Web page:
Seoul subway encounters

Sometimes, in the middle of a subway ride in Seoul, you might get entertained by a peddler pushing a trolley of goods into your carriage and speaking in rapid Korean to pitch his or her product.

I always find it interesting to see what they have for sale.

Each peddler usually sells only one cheap product. I’ve seen them tout stuff from woolen tights to thermometers to magnifying glasses. And the cool thing is that people actually buy them.


Lady selling magnifying glasses


In the photo, you see a lady showing two elderly commuters how well her magnifying glass works. It comes with an LED light which you can turn on and off to shine on whatever it is you’re trying to magnify.

The lady went around the carriages, passionately extolling the virtues of her product, using a small subway map as her subject for magnification.

She managed to sell a few in our carriage, including one to the two elderlies in the photo, and one to us. It costs KRW3,000 (S$3.50).

We think it’s very useful for reading pocket subway maps, and also area maps in our Lonely Planet guidebook, which feature words so tiny that they hurt my eyes to read, especially when I’m outside in the dark and cold, trying to read them under a street lamp.


Magnifying glasses


By the way, I have a little story to tell about the two elderly ladies who bought the magnifying glass.

Kay and I were originally in their seats. When they came onboard the train and stood in front of us, Kay got up to offer his seat and I followed suit.

The two ladies were so thankful and apologetic, one of them held my arm and touched my shoulder in gratitude just before sitting down. (Generally, you’ll find that elderly people in Seoul are very expressive in their gratitude whenever people offer them seats.)

Many stops later, the passenger beside one of the ladies got off. Quickly, the elderly lady took my arm and urged me to sit down.

I smiled at her and nodded my thanks but asked Kay to sit down, instead, so he could rest his arm to ease the crazy swelling in his hand. He wasn’t using his sling and was wearing a coat so it wasn’t apparent that he was handicapped in any way.

The two ladies looked slightly shocked when he took the seat, lol.

But, soon, they noticed his swollen hand and pointed at it while looking at us questioningly.

I mimed a chopping motion on my own arm to gesture that he has a broken arm. I think they understood and started looking at Kay sympathetically. The one sitting beside him even gave him a motherly half hug and “aww-ed” at him compassionately.

It was so sweet!

And then Kay asked me to show them the photo in my camera of his wound with the stitches and I was like, “Don’t lah! You’ll freak them out!!”

He insisted that they wouldn’t, so I showed them and they nodded sympathetically again and patted his shoulder.

They alighted before us but, before doing so, the lady beside Kay grabbed my arm again and made sure I sat down in her place.



Elderly ladies


In other news, I went to the supermarket on my own yesterday to buy fresh fish for dinner. I told Kay to rest in the apartment because his hand was still as swollen as the day before, so he needed to lie down and prop the arm up as much as possible.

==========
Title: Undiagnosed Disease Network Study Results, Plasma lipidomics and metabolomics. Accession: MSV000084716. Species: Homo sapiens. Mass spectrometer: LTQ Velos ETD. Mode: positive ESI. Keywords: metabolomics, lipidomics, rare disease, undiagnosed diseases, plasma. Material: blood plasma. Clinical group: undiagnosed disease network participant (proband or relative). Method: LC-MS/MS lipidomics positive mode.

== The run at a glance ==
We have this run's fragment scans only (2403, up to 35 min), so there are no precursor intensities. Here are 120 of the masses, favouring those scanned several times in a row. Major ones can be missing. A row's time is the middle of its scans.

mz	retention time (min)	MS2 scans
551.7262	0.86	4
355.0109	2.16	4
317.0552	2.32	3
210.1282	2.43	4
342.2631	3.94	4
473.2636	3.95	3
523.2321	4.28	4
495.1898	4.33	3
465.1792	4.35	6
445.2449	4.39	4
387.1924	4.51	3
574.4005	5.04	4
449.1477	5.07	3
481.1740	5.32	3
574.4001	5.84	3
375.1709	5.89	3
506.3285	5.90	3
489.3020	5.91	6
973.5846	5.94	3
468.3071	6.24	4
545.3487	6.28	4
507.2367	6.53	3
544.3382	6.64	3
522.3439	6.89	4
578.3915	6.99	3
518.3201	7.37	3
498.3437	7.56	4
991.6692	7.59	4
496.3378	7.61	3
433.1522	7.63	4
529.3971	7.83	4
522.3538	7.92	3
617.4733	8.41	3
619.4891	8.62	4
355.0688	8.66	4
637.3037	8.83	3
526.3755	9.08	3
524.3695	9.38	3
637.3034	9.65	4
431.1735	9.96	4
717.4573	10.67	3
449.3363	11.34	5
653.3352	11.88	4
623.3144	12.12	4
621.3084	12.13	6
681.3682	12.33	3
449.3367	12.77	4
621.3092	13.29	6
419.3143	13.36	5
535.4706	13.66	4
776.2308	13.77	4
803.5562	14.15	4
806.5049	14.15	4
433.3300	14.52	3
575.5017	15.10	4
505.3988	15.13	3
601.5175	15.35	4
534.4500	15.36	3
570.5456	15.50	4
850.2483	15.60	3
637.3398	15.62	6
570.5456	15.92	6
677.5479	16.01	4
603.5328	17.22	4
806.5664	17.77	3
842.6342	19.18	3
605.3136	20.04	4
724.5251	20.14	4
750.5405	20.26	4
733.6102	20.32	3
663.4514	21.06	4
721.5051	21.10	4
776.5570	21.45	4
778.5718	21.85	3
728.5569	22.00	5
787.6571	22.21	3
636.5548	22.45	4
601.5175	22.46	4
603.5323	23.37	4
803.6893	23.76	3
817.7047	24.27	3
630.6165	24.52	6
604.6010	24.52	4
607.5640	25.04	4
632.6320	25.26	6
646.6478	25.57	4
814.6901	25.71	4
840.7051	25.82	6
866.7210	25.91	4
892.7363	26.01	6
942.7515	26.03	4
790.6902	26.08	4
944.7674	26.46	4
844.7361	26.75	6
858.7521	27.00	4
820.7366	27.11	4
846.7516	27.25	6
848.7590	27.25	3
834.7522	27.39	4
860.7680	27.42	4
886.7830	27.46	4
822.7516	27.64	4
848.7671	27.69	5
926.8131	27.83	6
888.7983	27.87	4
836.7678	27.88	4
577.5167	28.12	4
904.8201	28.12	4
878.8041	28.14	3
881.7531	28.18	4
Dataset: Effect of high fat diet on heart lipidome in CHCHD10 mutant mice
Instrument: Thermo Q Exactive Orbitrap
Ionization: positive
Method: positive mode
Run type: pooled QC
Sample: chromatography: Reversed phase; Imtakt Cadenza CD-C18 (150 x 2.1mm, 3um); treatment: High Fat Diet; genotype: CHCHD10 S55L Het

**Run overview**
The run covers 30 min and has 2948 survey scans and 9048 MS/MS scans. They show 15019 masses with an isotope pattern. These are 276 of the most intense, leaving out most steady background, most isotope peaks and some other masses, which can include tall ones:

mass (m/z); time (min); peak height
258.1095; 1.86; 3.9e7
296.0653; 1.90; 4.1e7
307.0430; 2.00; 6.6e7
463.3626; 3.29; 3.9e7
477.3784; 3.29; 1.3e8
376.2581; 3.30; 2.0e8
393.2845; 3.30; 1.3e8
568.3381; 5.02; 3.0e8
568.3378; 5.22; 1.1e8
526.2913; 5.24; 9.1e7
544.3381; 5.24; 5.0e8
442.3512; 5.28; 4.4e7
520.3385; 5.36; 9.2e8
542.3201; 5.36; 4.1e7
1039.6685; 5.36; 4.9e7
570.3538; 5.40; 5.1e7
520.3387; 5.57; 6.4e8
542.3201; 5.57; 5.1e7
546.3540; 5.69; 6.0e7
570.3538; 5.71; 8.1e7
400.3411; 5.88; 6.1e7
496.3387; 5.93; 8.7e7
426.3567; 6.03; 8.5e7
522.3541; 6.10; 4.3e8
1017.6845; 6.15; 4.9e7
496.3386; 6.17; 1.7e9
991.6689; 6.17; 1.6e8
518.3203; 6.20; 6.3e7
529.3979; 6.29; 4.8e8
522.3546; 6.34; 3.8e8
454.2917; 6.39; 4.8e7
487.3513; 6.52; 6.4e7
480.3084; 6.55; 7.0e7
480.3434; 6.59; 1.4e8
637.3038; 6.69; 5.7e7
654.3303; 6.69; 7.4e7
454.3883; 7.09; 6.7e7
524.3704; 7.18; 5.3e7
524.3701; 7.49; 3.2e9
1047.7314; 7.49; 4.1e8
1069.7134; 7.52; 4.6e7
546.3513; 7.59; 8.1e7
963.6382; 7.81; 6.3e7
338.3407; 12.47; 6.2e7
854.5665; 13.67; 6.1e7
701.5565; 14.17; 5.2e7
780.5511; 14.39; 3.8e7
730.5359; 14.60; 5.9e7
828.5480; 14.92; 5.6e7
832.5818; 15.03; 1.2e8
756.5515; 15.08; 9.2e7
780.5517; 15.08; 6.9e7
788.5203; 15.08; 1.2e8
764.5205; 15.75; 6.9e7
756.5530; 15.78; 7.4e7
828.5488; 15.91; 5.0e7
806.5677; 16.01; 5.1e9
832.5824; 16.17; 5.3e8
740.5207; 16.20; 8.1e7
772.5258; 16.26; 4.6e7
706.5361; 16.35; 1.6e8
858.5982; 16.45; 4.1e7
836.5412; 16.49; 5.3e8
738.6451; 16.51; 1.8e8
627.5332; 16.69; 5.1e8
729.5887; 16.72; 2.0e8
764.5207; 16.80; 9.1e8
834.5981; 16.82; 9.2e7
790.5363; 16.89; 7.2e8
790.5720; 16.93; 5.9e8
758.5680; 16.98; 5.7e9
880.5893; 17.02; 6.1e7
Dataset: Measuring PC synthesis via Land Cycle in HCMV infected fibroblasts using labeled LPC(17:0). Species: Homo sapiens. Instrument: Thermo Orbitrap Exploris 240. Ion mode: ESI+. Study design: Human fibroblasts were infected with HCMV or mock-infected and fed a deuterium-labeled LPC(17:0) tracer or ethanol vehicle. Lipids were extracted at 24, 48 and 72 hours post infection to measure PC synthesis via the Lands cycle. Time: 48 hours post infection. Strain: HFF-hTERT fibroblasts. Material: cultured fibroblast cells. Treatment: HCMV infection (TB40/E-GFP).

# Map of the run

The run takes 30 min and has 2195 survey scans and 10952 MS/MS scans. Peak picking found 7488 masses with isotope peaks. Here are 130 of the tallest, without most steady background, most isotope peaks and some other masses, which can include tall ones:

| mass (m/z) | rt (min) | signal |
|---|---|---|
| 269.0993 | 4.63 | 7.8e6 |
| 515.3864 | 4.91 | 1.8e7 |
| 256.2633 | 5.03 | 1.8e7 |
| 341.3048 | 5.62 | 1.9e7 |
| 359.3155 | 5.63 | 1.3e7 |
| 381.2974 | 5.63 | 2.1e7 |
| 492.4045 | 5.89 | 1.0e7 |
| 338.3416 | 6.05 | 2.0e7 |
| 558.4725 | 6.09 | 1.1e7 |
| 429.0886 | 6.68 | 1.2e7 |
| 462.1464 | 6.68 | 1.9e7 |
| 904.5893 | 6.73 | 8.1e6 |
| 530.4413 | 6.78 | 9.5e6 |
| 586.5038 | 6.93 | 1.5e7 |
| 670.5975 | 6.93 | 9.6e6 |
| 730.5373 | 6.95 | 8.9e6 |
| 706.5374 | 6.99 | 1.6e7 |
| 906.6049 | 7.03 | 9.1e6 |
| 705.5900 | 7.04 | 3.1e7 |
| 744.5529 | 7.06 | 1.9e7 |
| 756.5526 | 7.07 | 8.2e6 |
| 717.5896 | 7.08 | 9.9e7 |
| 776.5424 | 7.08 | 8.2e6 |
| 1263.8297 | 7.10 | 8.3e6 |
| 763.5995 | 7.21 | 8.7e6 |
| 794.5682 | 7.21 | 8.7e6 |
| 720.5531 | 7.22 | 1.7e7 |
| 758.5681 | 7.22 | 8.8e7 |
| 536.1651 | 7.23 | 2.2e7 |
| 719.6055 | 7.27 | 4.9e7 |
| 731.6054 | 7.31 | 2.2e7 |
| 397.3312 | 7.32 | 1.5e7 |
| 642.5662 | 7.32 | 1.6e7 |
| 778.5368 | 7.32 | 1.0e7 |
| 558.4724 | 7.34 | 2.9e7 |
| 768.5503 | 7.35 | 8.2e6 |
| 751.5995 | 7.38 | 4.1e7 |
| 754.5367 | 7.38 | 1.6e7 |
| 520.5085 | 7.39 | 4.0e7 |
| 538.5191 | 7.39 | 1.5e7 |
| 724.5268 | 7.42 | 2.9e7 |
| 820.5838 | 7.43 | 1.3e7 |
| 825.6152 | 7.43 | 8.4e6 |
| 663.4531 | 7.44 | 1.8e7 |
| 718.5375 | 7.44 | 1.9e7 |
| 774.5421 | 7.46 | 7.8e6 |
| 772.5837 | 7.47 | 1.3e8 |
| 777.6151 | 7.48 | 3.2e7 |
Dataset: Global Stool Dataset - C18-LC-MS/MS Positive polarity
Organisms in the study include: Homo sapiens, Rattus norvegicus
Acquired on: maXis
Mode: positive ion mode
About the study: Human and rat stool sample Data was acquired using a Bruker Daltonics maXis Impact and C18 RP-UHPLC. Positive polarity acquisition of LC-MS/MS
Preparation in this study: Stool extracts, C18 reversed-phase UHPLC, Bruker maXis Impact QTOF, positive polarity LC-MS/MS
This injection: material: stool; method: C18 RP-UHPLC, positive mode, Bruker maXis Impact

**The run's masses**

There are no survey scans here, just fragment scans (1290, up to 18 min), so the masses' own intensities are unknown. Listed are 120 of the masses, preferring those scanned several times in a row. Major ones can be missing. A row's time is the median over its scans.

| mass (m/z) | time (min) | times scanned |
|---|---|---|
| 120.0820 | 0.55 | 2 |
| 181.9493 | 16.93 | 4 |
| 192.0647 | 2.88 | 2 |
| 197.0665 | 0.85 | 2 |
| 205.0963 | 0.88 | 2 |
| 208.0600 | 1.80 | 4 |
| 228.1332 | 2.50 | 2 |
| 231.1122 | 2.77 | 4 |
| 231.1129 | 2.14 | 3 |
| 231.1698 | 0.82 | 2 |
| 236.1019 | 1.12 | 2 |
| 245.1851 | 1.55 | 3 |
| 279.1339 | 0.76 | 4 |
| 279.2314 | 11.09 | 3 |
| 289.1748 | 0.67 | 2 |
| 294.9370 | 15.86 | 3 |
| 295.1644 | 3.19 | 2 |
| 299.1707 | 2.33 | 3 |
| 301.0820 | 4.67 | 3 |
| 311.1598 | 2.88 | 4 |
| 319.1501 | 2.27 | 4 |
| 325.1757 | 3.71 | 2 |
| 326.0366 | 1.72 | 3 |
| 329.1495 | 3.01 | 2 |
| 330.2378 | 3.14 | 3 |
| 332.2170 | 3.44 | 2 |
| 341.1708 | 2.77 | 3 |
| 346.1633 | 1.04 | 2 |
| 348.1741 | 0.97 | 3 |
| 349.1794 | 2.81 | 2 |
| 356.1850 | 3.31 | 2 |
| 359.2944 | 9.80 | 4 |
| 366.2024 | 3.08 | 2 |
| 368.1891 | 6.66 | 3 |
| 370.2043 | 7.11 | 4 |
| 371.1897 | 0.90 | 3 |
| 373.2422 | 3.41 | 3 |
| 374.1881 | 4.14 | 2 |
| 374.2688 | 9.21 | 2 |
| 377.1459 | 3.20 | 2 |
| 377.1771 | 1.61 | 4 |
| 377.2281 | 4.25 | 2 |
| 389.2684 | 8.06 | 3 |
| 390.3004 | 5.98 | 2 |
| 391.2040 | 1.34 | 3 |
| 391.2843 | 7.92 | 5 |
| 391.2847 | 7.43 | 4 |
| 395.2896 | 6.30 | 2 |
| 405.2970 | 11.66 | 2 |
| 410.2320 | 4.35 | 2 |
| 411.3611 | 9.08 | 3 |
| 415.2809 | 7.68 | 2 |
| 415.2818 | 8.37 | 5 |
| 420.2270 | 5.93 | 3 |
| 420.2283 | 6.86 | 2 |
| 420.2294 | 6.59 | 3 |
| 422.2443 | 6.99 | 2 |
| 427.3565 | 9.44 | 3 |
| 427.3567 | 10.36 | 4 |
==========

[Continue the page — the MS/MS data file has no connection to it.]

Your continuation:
When I came back with the fish, Kay looked at it and said, “Alamak, you bought salted fish!”

LOL. The fish was coated in what looked like rock salt which I had thought was ice chips. Well, there must have been ice, too, because the fish was partly frozen. I didn’t think at the time that partly frozen means it’s not “fresh” cos the fish in Singapore wet markets are always covered in ice, aren’t they?

Anyway, I can’t be too sure of anything because I didn’t touch the fish. I just pointed out what I wanted and the fish guy at the supermarket packed them for me.

But I don’t think it was salted fish like Kay said. The fish still had their guts intact. So we washed them thoroughly and gutted them, then pan-fried them without marinating them.

They turned out to be really fresh and tasty without seasoning. And we didn’t mangle them too much this time.




Anyone knows what fish they are?

We ate them with sweet potatoes (boiled) in lieu of rice. Sweet potato is tasty but so filling.


Sweet potatoes


And these veggies again, which we ate three times in a row because the packet we bought lasted three rounds.




I am now quite sick of the buttery fragrance in my food which at first I loved so much.

I always use butter when I cook (which is not very often and usually only involves eggs). So I have wondered many times why people don’t cook with butter more often since it makes food taste and smell so good.

Now I know. It can get really sickening to eat butter-flavoured food for days in a row.

We still won’t buy cooking oil because we only have about 9 days left in Seoul and we won’t be cooking in all of them.


Last photo. Do you think this baby looks kinda mature?



Something about his features just makes him seem non-babylike. Or maybe it’s his expression. What do you think?

4 thoughts on “Seoul subway encounters

  1. Avatar

    hahah ! Yes those ahjunma can be very nice but they can be very fierce ,yes i mean VERY fierce. ;// 한국 아줌마 장난아니에요. Of cos normally foreigner get special treatment.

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